LEWISTOWN — A judge said Tuesday he will weigh the testimony of previously unheard witnesses who could help implicate a gang of girls in the 1979 beating death of a Poplar teenager — and not the man serving a 100-year sentence for the crime.
Barry Beach long ago confessed to killing Kim Nees, describing how he forcibly tried to kiss her and got angry at her for fighting back. He described hitting Nees with a wrench and a tire iron, then thinking, "Oh my God, what have I done?" after checking her pulse and finding she was dead.
Beach now says the confession — which prosecutors and previous hearings have found to be credible — was coerced.
Now the Montana Supreme Court has given him a chance to convince a judge there are enough new witnesses who have information that would prevent a jury from convicting him for killing Neese, who was 17.
District Judge E. Wayne Phillips said Tuesday he will weigh the testimony of previously unheard witnesses as he decides whether it is sufficient to grant a new trial.
Together, the witnesses offer tidbits of information aimed at implicating a group of teenage girls —including Sissy Atkinson, Maude Grayhawk and Joanne Jackson Todd — in a jealousy-fueled fight that got out of control and ended with Nees' death.
Both Atkinson and Todd are under subpoena and could be called to testify.
The women, who have been subject to local rumors since the 1980s and Beach's mounting accusations over the past decade, have previously denied any wrongdoing, and prosecutors never charged them with any crimes.
But former friends and coworkers' said the women have privately acknowledged participation.
Two former co-workers of Todd's at a Missoula nursing home said Todd told them five or six years ago that she took part in a gang attack on a girl as a teenager in Poplar, an attack the co-workers were led to believe caused the girl's death. Both former co-workers said they were incredulous, and didn't believe it until seeing a network news magazine program on the Beach drama that prompted them to come forward with the information.
A man who sold and used drugs with Atkinson in Great Falls said Atkinson acknowledged participating in such a crime long ago, although she didn't use names and specifics varied with the telling of the story. Kevin Hall said that Atkinson believed bad "karma" from the attack had plagued her with bad luck all her life.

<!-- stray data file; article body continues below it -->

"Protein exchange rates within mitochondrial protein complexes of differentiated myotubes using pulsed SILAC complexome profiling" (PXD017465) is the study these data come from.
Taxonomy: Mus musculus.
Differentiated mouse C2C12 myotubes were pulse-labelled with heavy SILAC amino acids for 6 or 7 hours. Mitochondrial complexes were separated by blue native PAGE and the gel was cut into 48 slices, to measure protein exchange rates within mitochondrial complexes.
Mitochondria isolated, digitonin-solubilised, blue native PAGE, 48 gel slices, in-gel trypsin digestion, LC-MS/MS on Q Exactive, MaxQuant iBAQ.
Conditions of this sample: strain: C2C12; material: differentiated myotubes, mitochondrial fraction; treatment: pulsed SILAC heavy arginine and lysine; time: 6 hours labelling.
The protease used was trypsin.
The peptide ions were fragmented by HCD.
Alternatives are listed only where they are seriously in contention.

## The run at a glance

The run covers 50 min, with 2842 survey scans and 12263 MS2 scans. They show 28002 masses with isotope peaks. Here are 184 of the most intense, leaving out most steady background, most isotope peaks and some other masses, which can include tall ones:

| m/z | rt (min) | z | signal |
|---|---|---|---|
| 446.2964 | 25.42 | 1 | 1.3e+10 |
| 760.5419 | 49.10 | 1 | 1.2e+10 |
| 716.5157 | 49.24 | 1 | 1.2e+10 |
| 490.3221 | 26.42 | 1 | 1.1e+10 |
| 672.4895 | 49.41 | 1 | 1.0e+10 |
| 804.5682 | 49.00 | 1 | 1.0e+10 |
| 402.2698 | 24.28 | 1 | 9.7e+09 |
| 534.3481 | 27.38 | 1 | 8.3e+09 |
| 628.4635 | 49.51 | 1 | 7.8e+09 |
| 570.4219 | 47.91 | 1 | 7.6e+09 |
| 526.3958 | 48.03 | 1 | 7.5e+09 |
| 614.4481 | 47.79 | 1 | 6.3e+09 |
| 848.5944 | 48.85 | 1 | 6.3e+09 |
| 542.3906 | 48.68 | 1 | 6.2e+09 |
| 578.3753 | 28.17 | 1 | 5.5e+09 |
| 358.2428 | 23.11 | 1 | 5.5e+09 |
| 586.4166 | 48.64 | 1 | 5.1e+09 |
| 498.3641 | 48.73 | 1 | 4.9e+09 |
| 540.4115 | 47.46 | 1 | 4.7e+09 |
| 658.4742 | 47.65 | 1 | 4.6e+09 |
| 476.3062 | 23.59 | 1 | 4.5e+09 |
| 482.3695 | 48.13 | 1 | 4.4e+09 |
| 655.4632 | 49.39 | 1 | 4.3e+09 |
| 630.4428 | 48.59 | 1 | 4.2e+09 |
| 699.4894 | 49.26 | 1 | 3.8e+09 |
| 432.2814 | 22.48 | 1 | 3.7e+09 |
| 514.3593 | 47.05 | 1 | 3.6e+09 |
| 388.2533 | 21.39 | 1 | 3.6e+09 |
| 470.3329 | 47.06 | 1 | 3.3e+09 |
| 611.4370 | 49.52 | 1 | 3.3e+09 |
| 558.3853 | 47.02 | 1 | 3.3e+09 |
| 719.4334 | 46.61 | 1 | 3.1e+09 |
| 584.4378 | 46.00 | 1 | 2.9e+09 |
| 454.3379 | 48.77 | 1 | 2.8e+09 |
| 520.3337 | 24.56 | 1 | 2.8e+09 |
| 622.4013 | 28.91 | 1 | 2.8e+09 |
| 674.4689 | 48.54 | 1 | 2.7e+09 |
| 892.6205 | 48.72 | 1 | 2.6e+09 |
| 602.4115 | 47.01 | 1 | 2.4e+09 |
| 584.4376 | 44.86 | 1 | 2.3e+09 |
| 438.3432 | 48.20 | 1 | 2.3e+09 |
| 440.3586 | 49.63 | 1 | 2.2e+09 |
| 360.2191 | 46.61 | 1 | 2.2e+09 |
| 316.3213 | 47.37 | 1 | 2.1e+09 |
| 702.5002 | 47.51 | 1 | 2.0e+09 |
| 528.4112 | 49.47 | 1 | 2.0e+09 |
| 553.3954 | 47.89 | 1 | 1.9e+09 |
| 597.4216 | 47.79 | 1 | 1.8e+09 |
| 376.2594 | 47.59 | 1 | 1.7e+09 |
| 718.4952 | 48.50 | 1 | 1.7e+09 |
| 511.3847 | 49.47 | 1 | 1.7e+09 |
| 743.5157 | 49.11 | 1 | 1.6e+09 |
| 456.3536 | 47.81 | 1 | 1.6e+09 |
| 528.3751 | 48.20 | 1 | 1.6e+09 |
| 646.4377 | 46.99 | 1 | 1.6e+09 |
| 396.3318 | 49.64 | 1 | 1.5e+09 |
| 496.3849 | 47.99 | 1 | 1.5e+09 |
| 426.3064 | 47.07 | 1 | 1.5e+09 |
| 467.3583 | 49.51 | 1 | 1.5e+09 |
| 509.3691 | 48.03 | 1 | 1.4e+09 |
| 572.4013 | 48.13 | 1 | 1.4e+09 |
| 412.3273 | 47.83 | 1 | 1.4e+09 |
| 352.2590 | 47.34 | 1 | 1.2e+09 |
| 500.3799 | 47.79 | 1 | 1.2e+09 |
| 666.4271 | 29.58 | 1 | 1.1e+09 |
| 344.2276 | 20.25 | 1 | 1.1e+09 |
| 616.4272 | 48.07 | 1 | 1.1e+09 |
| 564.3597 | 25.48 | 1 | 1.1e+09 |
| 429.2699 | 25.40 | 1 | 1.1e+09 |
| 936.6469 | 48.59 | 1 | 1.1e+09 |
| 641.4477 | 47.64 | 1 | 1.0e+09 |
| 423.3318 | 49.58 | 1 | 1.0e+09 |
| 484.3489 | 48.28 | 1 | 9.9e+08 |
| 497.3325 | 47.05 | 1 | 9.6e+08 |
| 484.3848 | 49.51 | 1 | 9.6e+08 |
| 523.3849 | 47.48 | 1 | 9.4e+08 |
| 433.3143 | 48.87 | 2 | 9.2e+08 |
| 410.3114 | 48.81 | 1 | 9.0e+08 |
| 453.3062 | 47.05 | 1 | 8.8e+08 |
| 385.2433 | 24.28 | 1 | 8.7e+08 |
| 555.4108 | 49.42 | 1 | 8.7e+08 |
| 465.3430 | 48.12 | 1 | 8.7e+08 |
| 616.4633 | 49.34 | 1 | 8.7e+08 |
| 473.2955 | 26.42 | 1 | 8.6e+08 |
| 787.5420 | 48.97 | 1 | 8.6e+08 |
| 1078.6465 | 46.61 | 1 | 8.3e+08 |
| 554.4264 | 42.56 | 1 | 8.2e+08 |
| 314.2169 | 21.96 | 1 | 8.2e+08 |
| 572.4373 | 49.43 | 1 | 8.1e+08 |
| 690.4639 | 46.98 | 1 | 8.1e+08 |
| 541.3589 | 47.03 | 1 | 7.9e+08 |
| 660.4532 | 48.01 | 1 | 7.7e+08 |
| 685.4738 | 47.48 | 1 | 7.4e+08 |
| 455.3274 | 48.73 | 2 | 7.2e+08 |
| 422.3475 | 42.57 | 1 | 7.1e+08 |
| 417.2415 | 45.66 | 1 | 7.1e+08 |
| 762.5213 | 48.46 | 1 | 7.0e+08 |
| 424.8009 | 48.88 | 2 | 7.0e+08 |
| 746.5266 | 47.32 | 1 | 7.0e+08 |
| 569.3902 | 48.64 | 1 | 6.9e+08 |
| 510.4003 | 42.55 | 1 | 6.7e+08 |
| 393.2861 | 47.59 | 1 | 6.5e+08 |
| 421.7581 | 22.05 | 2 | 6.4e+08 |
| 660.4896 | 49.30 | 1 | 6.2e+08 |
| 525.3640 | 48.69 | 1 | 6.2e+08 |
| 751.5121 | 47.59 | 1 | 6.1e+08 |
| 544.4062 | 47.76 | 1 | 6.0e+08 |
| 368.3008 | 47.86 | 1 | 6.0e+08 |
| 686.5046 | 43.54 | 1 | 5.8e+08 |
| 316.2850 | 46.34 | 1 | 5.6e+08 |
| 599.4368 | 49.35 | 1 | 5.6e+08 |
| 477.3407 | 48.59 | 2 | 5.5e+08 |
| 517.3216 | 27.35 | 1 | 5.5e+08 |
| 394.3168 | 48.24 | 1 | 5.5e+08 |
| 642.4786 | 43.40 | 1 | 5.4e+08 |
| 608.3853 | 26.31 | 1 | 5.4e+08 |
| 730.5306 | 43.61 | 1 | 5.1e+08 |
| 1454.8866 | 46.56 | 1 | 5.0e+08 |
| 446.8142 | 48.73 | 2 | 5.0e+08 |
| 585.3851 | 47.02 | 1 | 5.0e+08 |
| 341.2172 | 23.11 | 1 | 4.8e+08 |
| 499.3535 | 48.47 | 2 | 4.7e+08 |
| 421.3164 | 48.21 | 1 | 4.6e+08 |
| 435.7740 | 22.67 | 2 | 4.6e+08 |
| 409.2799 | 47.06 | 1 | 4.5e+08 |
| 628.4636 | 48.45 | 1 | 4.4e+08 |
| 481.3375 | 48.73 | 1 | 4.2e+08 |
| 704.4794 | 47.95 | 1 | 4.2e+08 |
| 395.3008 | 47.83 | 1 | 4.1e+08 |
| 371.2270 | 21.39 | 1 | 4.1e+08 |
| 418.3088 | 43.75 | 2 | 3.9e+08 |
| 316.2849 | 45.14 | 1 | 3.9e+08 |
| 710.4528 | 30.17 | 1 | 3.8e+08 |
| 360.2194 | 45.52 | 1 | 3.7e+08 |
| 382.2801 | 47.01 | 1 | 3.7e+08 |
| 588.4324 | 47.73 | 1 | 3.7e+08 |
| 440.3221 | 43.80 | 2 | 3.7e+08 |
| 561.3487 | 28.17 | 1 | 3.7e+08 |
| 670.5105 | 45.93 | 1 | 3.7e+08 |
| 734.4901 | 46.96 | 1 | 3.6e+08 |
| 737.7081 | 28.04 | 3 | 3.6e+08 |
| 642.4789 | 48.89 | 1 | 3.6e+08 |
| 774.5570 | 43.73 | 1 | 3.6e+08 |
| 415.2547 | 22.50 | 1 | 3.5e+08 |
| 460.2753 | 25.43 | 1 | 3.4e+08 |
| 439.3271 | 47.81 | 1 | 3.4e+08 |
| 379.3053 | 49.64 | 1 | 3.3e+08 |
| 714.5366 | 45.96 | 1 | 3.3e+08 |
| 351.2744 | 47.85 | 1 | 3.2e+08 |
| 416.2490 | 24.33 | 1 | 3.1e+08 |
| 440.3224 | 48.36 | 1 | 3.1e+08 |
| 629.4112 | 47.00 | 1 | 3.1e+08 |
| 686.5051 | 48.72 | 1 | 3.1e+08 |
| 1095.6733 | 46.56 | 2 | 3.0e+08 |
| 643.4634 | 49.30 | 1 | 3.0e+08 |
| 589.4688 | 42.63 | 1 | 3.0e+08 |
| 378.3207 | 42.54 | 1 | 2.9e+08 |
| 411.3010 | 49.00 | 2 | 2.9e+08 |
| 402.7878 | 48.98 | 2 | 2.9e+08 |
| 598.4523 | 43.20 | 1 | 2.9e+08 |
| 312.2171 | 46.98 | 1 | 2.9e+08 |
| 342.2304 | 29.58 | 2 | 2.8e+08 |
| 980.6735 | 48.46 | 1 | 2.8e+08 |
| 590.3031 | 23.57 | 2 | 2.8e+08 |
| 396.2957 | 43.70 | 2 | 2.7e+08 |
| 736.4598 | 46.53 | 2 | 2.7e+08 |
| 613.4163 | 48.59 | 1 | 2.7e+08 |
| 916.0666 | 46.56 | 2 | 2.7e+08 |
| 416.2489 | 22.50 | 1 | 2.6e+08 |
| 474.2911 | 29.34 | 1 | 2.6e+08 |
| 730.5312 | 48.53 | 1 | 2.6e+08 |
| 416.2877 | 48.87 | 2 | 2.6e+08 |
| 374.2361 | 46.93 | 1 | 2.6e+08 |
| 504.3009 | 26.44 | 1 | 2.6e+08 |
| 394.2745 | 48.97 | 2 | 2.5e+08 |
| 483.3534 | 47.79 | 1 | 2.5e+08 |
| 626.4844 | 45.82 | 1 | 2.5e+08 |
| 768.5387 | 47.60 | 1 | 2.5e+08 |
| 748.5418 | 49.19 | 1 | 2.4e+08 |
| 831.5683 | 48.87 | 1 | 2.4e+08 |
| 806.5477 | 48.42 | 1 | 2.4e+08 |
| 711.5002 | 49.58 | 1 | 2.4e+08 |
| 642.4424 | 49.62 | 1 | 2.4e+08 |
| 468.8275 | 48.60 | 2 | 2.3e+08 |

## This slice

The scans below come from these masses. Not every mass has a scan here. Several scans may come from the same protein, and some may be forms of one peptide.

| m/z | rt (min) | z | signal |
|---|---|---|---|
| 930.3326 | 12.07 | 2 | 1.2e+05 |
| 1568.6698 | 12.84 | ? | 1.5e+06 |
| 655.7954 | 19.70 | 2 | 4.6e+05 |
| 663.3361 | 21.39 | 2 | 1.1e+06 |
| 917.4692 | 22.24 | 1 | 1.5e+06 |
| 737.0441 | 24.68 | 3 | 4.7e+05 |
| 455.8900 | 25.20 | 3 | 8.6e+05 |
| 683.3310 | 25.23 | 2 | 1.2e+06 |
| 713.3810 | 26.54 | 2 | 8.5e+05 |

One woman offered eye-witness testimony, saying as a 10-year-old girl she and a cousin spied the event from a hilltop.
Steffie Eagle Boy of Wolf Point told the judge Tuesday that as a young girl, she overheard the sounds of girls fighting at the crime scene. She said she remembers it took place in the summer of 1979, but could not recall the exact date.
"I could hear all the girls hollering and yelling 'get her,'" Eagle Boy said. "This other girl was saying, 'don't, please.'"
Eagle Boy said a police car came a short while later and helped the alleged attackers, supporting Beach's claims that relatives on the police force helped cover up for the girls.
Prosecutors pointed out that older relatives of Eagle Boy's, standing a bit farther back, testified at Beach's original trial that they heard nothing.
Prosecutors argue the new witnesses are unreliable for different reasons and point out that much of the testimony is dependent on hearsay — just like earlier witnesses brought forward by Barry Beach supporters. Prosecutors have been unimpressed with the tidbits of information, and their skepticism was backed in 2007 by a parole board that roundly rejected Beach's claims after a multi-day look at his claims.
This time, however, Beach has more witnesses and a Supreme Court order that does not require him to prove his innocence — just prove to a judge that the "weight and credibility" of the evidence would have prevented a jury conviction originally won based on that confession.